‘Jesus at the center’ of Divine Child’s spiritual and academic foundation

Fr. James Bilot blesses the athletic complex at Divine Child High School in Dearborn in this 2016 file photo. Divine Child, the largest coed Catholic high school in Michigan, was named the Catholic High School League’s School of the Year for 2017-18. Dan Meloy | The Michigan Catholic

Who is the Divine Child?

“Of course, it’s Jesus,” says Fr. James Bilot, pastor of Divine Child Parish in Dearborn.

That question served this past week as the theme of the annual retreat for more than a hundred coaches of the elementary and high school sports teams.

“Jesus’ name is on all of our apparel, on our facility, so what we do, what we are, reflects our savior. The name lets everyone know that Christ is the center of all we do, and we should always be mindful of that.”

That reflection is a major component within a vibrant academic structure that makes up the “heart” of Divine Child High School, says principal Eric Haley.

“It’s a desire to be great in whatever we do. We strive to offer an excellent product to prepare students for whatever’s ahead in their lives.”

Divine Child High School is the Catholic League’s School of the Year, so honored recently at the CHSL’s Hall of Fame banquet.

“The quality of the education and the quality of the young people at the school are just two of the reasons Divine Child is being honored,” league director Vic Michaels said. “In addition, they are one of the most cooperative and helpful schools in the Catholic League.”

Divine Child’s projected enrollment of 880 students for the coming year ranks it as the largest Catholic coed high school in the state, and the second largest among all private coed schools.

Some 55 different ZIP codes and 50 different Catholic parishes in Metro Detroit are represented in the student body.

“Our stability, our continuity,” says Haley, “starts with our pastors who have been willing to be forward-thinkers.” Remarkably, since its founding in 1950, there have been only three pastors: the founding pastor Msgr. Herbert Weier, succeeded in 1976 by Msgr. Herman Kucyk, and in 2007 by Fr. Bilot.

Acknowledging his predecessors, Fr. Bilot says, “Through the years we have kept to a foundation built on the tradition of the church.” He adds: “The school offers a great academic and spiritual foundation.”

Spiritually, in addition to daily religion classes, students visit the Eucharistic adoration chapel weekly, attend liturgies twice a month, and a retreat once a year.

Each year, students participate in “Pledge: Faith in Action,” seeking support for a particular charity. Last year, $50,000 was raised for the Capuchins. In addition, all students complete 10 service hours each year.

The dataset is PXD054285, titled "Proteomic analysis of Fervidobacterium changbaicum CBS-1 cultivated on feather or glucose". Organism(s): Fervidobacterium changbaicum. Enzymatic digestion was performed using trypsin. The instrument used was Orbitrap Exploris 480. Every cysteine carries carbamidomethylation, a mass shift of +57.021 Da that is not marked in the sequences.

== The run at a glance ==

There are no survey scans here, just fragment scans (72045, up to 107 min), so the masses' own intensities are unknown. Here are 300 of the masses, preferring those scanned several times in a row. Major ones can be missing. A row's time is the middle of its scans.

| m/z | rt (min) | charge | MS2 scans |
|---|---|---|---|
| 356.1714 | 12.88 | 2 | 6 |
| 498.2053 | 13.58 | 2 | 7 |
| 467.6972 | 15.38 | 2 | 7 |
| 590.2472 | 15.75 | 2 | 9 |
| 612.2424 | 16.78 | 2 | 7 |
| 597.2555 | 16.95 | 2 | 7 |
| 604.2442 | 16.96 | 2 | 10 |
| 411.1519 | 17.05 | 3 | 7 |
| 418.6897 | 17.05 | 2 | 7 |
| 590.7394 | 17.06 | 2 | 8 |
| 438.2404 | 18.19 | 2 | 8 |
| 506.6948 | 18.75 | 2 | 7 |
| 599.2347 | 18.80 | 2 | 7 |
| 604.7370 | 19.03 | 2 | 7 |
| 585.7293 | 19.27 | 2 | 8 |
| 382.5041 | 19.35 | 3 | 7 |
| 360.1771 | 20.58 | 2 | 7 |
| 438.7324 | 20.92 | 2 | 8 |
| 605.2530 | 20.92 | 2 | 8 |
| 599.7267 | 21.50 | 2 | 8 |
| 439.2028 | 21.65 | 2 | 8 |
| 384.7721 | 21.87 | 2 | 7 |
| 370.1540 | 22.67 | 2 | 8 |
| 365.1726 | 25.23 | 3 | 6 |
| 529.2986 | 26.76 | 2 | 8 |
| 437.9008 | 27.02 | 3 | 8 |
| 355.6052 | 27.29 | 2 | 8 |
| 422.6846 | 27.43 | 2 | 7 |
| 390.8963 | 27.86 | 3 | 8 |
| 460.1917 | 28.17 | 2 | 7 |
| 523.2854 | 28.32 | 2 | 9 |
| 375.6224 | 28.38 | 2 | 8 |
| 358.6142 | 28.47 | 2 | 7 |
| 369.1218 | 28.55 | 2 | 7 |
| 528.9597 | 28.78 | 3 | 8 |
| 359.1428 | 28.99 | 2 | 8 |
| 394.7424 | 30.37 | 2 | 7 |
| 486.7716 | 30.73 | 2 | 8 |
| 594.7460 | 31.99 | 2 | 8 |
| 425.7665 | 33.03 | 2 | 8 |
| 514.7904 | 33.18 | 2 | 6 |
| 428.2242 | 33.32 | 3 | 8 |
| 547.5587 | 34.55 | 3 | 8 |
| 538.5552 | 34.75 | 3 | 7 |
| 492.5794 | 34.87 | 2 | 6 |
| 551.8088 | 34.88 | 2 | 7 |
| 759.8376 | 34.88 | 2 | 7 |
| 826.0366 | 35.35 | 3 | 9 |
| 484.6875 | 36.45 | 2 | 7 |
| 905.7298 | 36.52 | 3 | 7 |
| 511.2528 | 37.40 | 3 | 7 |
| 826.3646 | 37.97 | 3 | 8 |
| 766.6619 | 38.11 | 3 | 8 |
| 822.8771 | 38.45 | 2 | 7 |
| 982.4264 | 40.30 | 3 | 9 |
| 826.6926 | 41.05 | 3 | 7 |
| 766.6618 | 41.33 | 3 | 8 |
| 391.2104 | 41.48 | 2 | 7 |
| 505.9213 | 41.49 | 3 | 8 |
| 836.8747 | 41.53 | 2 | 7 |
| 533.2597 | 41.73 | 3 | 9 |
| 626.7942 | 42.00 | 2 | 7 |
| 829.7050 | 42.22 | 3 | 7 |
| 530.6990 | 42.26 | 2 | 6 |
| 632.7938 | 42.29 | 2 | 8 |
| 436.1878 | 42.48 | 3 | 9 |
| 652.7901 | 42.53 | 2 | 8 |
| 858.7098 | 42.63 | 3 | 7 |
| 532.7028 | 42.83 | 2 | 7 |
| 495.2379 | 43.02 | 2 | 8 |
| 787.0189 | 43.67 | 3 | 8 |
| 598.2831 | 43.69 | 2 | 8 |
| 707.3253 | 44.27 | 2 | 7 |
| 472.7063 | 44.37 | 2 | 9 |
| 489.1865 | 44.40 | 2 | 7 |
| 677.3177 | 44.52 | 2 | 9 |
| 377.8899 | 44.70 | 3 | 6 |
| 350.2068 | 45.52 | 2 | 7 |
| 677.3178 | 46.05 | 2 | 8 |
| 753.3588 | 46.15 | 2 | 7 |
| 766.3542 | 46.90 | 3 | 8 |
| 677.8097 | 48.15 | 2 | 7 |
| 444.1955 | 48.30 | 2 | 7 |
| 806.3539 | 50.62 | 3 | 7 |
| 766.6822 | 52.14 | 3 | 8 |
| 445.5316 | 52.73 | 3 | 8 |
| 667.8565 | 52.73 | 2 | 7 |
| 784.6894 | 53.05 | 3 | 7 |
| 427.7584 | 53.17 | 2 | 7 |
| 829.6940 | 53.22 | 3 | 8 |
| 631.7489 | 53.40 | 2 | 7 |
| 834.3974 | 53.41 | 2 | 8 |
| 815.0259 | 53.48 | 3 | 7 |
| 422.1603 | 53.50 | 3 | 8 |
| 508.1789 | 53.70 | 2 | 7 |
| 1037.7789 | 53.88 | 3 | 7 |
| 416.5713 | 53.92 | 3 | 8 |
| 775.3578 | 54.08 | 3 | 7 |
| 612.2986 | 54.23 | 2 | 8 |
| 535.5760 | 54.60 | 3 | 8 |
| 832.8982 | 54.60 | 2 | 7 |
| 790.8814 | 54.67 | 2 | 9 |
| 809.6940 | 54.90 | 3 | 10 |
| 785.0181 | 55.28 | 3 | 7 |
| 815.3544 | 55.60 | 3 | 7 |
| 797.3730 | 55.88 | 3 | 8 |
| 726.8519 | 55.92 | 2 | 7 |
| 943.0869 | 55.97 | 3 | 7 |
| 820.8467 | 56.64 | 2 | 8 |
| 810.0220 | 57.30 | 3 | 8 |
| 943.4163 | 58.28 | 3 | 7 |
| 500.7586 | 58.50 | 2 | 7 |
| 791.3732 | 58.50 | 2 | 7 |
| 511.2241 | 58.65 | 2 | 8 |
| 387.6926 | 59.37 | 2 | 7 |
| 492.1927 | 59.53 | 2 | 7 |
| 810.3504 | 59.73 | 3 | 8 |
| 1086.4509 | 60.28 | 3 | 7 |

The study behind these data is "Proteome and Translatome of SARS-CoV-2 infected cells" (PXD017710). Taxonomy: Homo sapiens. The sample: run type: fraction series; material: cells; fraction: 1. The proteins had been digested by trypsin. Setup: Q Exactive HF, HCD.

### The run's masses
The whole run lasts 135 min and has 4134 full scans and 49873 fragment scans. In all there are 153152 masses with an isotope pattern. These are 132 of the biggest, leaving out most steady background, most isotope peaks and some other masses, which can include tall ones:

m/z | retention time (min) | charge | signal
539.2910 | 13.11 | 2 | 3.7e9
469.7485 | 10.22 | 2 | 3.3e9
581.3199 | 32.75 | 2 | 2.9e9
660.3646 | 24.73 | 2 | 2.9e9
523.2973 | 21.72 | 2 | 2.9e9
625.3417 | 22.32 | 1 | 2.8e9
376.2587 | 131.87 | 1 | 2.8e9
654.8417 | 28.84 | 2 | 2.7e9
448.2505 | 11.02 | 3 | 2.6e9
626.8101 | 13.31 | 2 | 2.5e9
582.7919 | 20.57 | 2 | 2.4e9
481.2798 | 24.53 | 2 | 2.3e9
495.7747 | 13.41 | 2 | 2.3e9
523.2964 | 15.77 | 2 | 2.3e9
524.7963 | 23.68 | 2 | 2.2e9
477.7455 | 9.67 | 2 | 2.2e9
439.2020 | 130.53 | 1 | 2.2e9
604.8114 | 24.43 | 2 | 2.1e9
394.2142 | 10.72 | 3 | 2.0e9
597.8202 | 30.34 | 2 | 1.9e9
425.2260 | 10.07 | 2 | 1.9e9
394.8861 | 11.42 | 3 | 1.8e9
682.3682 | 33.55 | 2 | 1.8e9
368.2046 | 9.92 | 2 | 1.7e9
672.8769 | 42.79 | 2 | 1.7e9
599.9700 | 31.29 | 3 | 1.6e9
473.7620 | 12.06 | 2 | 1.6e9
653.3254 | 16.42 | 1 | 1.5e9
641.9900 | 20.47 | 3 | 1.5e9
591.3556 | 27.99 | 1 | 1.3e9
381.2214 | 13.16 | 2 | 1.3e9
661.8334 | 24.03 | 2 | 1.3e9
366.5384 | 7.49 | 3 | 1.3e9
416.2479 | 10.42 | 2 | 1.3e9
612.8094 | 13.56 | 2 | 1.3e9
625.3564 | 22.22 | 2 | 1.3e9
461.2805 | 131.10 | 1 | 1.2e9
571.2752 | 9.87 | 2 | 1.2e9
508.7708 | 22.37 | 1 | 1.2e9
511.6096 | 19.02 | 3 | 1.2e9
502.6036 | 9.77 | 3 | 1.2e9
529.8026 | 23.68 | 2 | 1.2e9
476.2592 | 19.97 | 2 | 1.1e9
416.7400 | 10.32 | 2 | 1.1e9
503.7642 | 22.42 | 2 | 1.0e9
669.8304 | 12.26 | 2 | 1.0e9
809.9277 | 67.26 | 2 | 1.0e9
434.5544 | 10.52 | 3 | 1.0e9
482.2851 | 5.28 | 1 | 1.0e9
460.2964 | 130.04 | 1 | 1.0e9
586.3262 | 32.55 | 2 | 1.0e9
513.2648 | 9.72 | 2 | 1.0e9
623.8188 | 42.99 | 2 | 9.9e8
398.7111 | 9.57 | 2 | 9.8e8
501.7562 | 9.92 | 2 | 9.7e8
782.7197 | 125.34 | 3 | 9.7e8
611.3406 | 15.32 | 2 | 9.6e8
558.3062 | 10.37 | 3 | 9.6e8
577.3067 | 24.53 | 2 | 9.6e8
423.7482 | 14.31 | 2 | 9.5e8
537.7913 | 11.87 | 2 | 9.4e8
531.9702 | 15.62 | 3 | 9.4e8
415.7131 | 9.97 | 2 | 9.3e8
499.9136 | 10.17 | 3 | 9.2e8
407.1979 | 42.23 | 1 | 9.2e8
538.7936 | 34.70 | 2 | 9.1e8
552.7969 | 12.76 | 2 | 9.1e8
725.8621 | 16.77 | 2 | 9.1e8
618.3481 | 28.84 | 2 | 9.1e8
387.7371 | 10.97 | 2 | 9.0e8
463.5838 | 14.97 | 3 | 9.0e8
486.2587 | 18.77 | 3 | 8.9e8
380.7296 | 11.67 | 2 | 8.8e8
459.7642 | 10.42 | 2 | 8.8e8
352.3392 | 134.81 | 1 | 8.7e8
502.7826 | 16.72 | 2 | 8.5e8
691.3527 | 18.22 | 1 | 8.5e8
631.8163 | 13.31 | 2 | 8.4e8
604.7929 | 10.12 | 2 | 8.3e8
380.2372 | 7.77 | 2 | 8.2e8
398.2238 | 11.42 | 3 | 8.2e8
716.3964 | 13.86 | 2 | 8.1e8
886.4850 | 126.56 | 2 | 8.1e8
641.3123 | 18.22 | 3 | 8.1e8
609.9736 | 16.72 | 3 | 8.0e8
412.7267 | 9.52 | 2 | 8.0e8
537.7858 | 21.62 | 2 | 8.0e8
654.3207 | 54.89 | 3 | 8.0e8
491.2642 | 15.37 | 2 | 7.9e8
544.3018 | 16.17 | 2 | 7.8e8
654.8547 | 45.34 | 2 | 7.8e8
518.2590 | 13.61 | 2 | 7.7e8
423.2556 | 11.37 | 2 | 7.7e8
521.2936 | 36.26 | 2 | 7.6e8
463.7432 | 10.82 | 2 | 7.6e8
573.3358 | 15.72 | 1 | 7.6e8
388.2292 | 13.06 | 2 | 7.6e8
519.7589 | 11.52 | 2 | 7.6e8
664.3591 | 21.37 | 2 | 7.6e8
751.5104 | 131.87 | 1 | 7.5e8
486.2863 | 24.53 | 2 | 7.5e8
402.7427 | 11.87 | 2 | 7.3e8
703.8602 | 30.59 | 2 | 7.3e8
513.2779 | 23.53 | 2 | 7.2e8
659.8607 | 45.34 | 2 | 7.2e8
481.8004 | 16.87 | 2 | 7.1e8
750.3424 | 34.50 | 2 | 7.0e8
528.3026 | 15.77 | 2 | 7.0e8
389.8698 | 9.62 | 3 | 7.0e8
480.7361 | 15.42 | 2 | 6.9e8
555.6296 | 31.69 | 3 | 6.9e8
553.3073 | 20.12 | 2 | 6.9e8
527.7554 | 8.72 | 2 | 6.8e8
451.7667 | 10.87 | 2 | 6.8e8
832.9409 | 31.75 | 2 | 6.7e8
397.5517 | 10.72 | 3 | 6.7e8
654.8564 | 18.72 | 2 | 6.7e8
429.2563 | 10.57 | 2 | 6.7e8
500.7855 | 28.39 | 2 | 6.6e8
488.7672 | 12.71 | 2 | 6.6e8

Academically, courses are offered in a range of subjects and skill levels. Some 18 Advanced Placement courses for college credit are offered starting in students’ sophomore year.

The school day begins at 7:40 a.m. However, Haley says, between 20 and 50 students get up earlier to attend “zero hour” courses beginning at 6:50 a.m. in Greek, English and theology for extra credit.

Socially, some 35 extracurricular activities are available, such as clubs, organizations, art and music programs, and recreational athletics. Nearly 150 members make up marching band to entertain at-home varsity football games, pep rallies, parades and special events.

About athletics, the Divine Child Falcons have enjoyed superb success with more than 100 Catholic League championships (of note: 16 years in a row competitive cheerleading, 15 times football and 10 times baseball) and 19 state championships (of note: 5 times baseball and 5 times girls basketball).

A year ago, a new stadium was dedicated that includes an all-weather turf field, eight-lane all-weather track, and seating for 2,000 fans.

This fall, the athletic complex will be completed with the expected opening of a fieldhouse to accommodate football locker rooms, space for cheerleading and wrestling, community meeting rooms and storage rooms for athletic equipment. Basketball will continue to use the current gymnasium.

The fieldhouse, Fr. Bilot says, is part of an ongoing program of constantly improving and updating facilities throughout the school and campus.

Alumni involvement is critical for any school. “We have a ton of alumni on the faculty,” Fr. Bilot says. Nearly three-quarters of the 70-plus teachers have a master’s degree or higher.

Principal Haley is a 1998 graduate, who after studying at Eastern Michigan and Madonna, returned to his alma mater as assistant principal for five years before his appointment as principal three years ago.

He married his wife, Nicole Lena, a 2000 alum. They are parents of future alumni Oliver, 3, and Will, 9 months.

Marilyn O’Brien, parish secretary and bulletin editor, is mother of three alumni: Kelly (2012), James (2013) and Michael (2015), who was an All-Catholic selection in football.

Marilyn says she and her husband, John, have made “lifelong friends” through many volunteer activities. “We’re still connected. I love the high school.”

And, so it seems, do a lot of other people.

Contact Don Horkey at [email protected]